Ramadan Mubarak

Following the springtime holidays of Easter and Passover this past month, the next major religious holiday around the world is Ramadan, running this year from Sunday, May 5 to Tuesday, June 4. Since we are now in the midst of Ramadan season, let’s take a moment to recognize this feast and understand its significance.

Ramadan is a Muslim holiday that takes place during the ninth month of the Islamic calendar, which is a time when Muslims celebrate the revelation of the Quran to Muhammad. The timing, like most holidays, is linked with the cycles of the moon, which is why the holiday lasts from 29 to 30 days. This is known most prominently as a time of fasting, which is obligatory from dawn to sunset for all adult Muslims (barring those who cannot participate due to illness, etc.). Fasting includes food and liquid, as well as activities such as smoking and sex. In fact, all sinful behavior is to be carefully avoided during this time, to maximize the effectiveness of the fasting period.

In addition to fasting, Ramadan is a time for acts of charity — such as giving a portion of one’s savings to the poor, nightly prayers — called Tarawih, and recitation of the Quran in its entirety (over the course of the month). As with many religious holidays, practices during Ramadan vary from place to place. Some Muslim countries light up the city with lanterns to increase the spirit of festivity, while others have traditionally used fire-crackers. In some countries, alcohol sales are banned during this time.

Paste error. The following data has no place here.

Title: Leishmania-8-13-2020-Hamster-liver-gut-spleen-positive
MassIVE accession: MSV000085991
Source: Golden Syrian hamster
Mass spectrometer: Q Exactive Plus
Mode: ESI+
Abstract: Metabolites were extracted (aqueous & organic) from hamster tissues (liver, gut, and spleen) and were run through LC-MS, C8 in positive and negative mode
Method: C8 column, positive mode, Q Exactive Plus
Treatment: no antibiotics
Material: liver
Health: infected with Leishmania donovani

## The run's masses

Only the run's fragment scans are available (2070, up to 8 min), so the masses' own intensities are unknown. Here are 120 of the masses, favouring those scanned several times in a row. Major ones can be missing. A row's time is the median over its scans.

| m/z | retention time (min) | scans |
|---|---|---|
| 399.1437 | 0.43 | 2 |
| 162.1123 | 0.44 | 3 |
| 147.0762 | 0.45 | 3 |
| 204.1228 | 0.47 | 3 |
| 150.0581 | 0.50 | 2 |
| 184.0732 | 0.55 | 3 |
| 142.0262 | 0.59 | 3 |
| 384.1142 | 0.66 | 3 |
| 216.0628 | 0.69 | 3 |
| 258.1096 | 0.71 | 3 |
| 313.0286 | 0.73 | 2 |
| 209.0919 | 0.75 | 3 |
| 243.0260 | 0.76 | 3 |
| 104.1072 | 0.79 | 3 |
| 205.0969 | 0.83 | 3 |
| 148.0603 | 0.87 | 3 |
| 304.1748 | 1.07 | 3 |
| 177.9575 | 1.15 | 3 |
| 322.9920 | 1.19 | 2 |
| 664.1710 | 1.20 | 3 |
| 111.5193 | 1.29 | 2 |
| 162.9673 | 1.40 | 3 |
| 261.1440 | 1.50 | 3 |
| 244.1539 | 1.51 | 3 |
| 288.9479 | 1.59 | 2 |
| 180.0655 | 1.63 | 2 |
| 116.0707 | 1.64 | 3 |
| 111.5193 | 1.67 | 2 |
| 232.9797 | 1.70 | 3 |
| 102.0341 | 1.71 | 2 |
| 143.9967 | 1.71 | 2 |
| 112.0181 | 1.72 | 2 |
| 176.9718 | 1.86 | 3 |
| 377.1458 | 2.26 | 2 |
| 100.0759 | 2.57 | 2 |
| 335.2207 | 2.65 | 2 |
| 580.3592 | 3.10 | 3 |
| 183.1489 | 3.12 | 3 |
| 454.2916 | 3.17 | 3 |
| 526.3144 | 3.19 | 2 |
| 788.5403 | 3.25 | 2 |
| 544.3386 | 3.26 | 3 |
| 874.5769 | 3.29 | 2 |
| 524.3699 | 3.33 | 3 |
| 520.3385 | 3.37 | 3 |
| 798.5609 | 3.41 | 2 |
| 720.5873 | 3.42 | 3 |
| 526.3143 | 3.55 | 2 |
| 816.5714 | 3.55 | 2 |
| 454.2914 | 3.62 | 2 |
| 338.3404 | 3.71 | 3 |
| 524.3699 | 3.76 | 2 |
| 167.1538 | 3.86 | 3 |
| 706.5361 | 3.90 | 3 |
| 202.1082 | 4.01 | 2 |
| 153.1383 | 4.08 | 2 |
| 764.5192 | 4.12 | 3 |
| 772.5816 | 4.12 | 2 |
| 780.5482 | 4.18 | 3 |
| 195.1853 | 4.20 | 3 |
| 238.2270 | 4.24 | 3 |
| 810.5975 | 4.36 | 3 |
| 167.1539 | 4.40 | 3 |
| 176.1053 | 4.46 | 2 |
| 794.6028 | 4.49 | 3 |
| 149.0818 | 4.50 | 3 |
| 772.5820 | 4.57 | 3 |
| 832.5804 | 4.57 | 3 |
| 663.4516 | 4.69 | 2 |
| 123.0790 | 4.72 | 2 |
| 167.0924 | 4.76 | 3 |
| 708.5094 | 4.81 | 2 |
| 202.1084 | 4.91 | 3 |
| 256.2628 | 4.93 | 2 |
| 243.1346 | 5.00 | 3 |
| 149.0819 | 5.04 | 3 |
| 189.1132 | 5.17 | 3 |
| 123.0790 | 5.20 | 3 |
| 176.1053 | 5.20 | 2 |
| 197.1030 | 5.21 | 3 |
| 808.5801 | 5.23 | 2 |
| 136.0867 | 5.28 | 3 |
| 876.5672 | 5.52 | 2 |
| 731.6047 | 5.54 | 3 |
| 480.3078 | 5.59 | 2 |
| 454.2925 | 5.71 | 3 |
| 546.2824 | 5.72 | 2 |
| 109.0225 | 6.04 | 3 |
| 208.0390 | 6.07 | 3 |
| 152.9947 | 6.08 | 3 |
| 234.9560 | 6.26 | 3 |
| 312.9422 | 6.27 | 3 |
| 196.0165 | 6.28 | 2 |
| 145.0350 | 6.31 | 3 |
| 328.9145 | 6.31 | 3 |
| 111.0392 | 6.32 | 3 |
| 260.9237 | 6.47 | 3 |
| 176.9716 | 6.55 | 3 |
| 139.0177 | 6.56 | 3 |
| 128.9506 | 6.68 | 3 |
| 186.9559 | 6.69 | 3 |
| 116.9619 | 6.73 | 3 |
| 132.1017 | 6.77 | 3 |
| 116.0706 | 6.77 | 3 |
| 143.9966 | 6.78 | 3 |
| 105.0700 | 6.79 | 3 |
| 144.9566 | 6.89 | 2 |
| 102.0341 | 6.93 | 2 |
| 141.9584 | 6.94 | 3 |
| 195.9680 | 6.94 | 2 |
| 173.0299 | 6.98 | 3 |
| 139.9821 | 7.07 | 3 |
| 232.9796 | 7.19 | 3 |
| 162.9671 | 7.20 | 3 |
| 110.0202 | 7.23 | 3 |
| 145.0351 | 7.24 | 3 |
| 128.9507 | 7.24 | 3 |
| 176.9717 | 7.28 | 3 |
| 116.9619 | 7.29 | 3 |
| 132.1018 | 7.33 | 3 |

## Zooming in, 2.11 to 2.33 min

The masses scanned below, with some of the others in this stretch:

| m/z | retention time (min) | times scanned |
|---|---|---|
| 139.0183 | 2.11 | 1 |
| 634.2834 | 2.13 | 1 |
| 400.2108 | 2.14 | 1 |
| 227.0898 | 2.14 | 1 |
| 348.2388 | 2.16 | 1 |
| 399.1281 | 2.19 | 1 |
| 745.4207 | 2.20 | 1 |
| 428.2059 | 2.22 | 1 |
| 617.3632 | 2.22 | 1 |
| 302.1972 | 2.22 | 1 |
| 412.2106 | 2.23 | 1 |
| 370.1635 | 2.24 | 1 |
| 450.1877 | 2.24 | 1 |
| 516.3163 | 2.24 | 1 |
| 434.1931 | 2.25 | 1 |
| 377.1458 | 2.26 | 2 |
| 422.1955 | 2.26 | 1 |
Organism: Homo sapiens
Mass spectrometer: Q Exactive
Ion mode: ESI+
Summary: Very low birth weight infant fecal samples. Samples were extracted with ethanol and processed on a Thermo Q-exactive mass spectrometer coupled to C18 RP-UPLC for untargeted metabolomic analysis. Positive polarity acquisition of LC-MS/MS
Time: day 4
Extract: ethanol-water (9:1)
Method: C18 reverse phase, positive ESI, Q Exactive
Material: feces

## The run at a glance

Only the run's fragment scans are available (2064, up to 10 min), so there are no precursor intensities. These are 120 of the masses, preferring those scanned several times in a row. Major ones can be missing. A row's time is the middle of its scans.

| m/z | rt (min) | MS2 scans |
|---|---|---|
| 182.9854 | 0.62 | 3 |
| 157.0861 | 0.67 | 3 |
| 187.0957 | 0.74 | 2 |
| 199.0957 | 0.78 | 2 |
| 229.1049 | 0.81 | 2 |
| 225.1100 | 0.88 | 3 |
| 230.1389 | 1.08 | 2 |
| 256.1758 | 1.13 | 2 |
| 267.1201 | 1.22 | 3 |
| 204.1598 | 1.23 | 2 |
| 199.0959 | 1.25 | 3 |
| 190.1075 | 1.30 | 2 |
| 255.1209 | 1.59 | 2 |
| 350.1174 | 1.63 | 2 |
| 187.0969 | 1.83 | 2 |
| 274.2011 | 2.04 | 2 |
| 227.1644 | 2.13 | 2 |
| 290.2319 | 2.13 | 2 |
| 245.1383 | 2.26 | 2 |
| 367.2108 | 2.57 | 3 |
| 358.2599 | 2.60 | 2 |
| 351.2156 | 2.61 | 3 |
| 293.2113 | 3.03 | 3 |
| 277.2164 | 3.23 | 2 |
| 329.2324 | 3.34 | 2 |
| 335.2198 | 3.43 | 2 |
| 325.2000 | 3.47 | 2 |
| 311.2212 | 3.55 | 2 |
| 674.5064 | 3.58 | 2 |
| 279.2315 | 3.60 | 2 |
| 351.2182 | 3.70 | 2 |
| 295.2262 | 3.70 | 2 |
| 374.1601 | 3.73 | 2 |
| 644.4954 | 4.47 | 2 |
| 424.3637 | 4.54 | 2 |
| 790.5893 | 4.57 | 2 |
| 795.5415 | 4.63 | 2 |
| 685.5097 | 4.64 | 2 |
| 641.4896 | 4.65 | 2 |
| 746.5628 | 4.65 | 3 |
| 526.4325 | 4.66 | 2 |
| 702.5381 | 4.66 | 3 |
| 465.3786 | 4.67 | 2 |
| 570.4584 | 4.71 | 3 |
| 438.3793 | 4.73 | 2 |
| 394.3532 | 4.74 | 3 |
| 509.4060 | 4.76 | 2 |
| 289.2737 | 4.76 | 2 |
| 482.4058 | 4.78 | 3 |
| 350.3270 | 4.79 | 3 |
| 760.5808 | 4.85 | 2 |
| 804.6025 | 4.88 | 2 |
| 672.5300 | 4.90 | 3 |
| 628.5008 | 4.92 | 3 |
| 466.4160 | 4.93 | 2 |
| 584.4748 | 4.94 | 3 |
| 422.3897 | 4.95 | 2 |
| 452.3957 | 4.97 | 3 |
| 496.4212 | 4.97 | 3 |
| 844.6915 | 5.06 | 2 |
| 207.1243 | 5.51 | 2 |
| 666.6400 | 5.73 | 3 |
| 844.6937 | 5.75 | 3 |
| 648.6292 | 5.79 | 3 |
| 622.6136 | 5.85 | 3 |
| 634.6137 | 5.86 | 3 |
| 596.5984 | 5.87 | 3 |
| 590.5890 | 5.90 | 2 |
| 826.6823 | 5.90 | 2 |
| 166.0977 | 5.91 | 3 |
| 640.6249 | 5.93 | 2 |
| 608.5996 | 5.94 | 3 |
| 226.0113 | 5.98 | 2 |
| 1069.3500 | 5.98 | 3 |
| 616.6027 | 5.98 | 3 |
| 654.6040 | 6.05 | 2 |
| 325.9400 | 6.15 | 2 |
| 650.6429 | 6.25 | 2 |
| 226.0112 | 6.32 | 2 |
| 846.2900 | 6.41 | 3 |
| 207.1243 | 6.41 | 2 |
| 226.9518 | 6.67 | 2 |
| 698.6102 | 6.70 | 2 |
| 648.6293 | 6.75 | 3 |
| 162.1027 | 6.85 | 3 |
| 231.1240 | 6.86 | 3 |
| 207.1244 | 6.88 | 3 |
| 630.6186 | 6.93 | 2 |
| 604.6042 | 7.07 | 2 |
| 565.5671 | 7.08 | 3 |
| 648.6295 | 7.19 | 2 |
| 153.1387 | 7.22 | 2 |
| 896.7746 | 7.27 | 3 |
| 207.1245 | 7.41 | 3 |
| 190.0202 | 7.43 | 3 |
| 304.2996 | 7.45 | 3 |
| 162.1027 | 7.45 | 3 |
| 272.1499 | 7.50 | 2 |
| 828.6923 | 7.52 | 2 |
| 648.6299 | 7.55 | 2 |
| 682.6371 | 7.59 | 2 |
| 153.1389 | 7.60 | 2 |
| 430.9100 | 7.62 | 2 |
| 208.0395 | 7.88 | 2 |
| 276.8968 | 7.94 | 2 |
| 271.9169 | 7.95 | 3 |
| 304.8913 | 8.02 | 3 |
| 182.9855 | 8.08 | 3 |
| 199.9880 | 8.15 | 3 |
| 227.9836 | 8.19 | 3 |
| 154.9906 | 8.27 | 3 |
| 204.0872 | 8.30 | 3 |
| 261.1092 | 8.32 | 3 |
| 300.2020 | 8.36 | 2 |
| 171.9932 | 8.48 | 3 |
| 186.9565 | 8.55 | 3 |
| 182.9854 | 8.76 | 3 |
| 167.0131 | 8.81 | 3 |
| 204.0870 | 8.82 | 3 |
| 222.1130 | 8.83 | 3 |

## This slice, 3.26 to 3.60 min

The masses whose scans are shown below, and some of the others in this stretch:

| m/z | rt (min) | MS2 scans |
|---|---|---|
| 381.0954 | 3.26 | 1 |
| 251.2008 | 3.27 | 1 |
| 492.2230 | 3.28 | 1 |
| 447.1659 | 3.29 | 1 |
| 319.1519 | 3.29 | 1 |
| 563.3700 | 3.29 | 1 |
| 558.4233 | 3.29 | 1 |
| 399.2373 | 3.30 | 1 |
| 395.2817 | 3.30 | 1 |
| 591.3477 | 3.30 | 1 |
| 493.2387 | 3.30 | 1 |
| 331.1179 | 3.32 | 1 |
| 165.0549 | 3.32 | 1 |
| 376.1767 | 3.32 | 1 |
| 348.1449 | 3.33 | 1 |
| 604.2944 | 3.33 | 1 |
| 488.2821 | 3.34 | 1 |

To wish someone a happy Ramadan celebration, you can say either “Ramadan Mubarak” or “Ramadan Kareem.” The first means “Blessed Ramadan,” while the second signifies “Generous Ramadan.” Both are acceptable greetings during this period. To all who celebrate Ramadan, The Language Learning Institute would like to wish you a very happy and blessed Ramadan!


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“Planning a visit to Quebec province, I decided to attend a set of adult evening classes given by Nancy Scarselletta at a local high school. Her enthusiasm for, and knowledge of, the French language prompted me to sign up for further individual lessons. Over the last two years, I have come to appreciate Nancy’s vast experience –and infinite patience! — in teaching French with her unique emphasis on phonetics which she studied at the Sorbonne. In my opinion, French is not an easy language for English speakers given its unusual rules with multiple exceptions, potential liaisons, numerous irregular verbs, unfamiliar phonics, and plentiful idioms. I’ve appreciated Nancy’s approach and guidance throughout the course. And it’s been fun.”

— Richard Harlow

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